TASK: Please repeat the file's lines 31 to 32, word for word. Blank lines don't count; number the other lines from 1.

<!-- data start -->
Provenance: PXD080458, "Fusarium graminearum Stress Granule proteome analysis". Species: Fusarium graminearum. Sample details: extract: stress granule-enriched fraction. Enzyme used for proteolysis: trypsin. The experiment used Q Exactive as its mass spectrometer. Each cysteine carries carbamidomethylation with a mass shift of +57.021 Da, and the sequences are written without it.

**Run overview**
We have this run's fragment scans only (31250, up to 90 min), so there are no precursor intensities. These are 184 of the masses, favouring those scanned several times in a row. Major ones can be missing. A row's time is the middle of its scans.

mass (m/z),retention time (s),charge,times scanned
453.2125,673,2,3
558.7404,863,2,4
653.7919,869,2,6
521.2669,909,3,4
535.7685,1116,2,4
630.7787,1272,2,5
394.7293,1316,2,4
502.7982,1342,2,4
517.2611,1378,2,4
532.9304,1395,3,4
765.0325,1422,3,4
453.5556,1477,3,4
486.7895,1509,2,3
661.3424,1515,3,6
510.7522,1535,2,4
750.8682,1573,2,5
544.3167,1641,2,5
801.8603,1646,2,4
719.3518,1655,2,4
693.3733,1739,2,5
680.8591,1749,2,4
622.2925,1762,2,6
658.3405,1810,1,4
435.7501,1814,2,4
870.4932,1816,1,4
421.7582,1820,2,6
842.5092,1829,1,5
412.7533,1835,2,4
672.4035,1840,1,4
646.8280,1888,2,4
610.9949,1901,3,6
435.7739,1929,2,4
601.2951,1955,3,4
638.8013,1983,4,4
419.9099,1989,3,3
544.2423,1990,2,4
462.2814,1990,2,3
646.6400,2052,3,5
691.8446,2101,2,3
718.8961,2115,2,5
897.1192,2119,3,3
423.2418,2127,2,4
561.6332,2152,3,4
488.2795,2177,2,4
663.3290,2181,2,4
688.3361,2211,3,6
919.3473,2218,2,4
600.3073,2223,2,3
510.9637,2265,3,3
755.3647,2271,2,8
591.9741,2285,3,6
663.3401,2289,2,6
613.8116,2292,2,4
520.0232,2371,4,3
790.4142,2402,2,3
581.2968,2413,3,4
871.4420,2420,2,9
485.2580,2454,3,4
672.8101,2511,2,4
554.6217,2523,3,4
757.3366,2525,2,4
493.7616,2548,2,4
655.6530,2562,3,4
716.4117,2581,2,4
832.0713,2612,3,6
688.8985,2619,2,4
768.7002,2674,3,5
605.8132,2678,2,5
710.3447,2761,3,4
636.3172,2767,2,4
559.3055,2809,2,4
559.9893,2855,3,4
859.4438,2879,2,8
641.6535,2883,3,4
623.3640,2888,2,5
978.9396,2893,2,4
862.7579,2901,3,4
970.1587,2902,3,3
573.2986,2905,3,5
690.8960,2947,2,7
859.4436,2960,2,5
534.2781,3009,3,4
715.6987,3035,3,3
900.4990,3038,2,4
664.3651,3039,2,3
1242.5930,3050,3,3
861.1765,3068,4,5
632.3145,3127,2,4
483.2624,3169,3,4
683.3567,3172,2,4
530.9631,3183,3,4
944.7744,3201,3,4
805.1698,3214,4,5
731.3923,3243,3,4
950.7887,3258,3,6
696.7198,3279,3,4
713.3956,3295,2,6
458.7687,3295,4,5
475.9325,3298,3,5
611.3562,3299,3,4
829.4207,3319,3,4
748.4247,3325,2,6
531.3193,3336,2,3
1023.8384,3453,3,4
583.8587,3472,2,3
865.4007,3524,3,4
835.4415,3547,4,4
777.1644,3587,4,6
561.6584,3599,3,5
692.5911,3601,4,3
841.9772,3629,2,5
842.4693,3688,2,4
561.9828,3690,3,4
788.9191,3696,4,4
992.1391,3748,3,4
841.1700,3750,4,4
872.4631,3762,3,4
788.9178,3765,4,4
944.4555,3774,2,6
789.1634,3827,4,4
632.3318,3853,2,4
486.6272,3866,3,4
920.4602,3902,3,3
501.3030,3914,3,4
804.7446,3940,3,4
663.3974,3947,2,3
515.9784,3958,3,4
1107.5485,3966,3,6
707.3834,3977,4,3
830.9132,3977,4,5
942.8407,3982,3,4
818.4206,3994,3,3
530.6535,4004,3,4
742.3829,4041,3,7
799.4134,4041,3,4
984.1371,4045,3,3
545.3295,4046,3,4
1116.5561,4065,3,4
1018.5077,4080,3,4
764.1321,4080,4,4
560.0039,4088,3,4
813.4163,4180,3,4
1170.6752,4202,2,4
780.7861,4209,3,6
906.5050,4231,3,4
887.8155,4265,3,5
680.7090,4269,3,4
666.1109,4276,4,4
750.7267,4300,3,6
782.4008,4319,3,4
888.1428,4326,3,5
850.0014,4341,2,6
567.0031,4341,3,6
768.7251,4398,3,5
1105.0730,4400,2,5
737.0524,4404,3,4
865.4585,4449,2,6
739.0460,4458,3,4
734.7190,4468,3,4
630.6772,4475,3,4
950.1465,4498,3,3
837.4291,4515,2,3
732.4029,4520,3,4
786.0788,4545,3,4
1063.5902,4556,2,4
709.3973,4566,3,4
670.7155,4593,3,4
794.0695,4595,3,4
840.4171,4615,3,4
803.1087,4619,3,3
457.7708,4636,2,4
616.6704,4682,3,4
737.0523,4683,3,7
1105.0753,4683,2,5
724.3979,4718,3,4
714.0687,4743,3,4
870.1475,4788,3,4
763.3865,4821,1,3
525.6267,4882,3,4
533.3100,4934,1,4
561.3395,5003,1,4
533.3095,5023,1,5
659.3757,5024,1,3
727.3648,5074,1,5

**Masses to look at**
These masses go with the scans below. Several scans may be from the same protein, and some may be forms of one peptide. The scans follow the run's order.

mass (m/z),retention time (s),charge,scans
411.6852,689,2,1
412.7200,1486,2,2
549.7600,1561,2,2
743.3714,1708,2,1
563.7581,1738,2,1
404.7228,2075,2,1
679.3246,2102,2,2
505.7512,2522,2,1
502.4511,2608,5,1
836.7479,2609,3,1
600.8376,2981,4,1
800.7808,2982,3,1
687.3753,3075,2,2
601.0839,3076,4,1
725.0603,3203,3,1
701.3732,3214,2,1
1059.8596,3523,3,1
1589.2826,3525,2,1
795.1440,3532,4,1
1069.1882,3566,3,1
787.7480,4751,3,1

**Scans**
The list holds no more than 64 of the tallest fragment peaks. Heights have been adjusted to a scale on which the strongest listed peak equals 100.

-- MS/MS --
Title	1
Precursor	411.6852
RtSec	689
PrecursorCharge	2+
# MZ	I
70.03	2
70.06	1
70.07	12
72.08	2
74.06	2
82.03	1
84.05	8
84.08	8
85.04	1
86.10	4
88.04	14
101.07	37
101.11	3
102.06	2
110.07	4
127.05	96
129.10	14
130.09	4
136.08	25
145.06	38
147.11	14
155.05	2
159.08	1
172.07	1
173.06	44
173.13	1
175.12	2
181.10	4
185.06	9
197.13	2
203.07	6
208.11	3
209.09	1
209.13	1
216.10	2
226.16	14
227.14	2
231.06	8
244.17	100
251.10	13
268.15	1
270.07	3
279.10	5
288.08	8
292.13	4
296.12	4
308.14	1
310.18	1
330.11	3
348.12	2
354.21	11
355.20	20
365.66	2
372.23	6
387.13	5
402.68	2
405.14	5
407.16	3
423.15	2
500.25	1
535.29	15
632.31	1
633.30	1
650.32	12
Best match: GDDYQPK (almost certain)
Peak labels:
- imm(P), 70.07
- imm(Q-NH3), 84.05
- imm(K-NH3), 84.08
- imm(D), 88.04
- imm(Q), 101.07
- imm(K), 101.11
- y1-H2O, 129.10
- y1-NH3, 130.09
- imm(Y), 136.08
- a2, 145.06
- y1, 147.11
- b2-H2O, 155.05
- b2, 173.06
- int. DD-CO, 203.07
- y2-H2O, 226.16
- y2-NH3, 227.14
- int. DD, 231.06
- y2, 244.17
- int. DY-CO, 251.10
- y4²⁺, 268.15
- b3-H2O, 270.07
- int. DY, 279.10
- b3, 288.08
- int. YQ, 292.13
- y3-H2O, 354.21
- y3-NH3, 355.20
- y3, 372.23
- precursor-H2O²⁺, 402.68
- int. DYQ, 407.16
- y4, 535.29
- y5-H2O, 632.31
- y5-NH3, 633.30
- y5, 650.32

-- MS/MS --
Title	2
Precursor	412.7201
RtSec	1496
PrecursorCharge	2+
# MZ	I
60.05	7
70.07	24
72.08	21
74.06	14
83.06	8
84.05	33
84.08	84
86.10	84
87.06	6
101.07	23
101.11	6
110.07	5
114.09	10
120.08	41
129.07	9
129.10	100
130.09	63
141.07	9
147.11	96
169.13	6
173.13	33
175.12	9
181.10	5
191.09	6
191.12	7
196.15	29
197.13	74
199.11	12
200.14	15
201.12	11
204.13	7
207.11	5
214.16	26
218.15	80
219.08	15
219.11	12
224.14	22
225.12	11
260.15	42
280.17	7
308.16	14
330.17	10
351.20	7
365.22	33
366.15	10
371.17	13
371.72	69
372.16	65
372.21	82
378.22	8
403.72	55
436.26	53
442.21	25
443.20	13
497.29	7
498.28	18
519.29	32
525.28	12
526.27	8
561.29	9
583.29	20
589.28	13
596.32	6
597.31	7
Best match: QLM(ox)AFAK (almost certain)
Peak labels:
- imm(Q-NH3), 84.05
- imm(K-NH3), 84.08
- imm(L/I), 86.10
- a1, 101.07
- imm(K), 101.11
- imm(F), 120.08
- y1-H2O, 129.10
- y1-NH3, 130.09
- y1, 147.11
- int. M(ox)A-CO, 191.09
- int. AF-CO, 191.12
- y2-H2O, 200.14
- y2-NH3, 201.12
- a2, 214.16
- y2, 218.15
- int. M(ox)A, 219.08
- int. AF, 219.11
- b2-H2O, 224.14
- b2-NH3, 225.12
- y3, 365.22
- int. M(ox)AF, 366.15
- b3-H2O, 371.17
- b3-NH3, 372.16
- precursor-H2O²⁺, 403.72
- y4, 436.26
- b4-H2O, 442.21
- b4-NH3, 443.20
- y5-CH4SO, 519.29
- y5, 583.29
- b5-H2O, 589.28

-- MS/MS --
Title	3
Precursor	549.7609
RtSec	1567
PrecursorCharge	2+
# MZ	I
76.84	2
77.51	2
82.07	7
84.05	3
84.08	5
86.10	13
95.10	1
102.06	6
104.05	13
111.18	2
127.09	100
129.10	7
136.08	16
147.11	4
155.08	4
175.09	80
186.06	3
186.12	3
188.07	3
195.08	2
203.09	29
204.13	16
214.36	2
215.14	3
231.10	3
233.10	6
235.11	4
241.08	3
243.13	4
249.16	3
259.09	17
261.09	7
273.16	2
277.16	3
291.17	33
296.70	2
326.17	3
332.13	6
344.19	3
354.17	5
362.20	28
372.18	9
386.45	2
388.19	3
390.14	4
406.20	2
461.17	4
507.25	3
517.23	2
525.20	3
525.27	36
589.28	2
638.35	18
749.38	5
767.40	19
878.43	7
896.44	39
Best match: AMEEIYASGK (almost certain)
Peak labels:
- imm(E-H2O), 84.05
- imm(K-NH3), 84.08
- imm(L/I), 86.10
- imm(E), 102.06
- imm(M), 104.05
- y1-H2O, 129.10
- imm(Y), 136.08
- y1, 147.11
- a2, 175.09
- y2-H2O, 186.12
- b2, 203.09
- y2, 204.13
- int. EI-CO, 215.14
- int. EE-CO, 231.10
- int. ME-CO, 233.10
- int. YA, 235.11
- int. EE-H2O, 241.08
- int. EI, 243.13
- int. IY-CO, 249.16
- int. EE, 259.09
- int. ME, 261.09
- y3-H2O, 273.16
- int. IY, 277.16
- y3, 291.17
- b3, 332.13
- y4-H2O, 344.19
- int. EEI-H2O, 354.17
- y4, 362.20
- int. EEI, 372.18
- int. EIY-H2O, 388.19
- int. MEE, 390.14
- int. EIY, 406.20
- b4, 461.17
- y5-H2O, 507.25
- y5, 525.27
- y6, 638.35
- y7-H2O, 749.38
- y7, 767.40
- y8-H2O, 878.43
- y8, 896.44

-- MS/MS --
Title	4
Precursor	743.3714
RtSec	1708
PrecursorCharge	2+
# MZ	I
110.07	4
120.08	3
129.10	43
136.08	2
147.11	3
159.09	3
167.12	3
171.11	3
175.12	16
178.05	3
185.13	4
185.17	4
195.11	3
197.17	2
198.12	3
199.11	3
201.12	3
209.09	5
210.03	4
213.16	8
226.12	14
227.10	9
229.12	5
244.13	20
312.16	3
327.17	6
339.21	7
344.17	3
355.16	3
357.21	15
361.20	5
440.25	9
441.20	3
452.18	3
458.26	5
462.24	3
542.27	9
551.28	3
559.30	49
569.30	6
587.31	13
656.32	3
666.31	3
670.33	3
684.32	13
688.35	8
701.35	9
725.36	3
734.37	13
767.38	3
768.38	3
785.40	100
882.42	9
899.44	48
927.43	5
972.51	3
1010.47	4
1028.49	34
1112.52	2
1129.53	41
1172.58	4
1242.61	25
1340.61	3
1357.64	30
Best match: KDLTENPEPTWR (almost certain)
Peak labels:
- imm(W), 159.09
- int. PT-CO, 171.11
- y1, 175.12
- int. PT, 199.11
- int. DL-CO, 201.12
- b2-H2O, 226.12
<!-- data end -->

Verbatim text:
842.5092,1829,1,5
412.7533,1835,2,4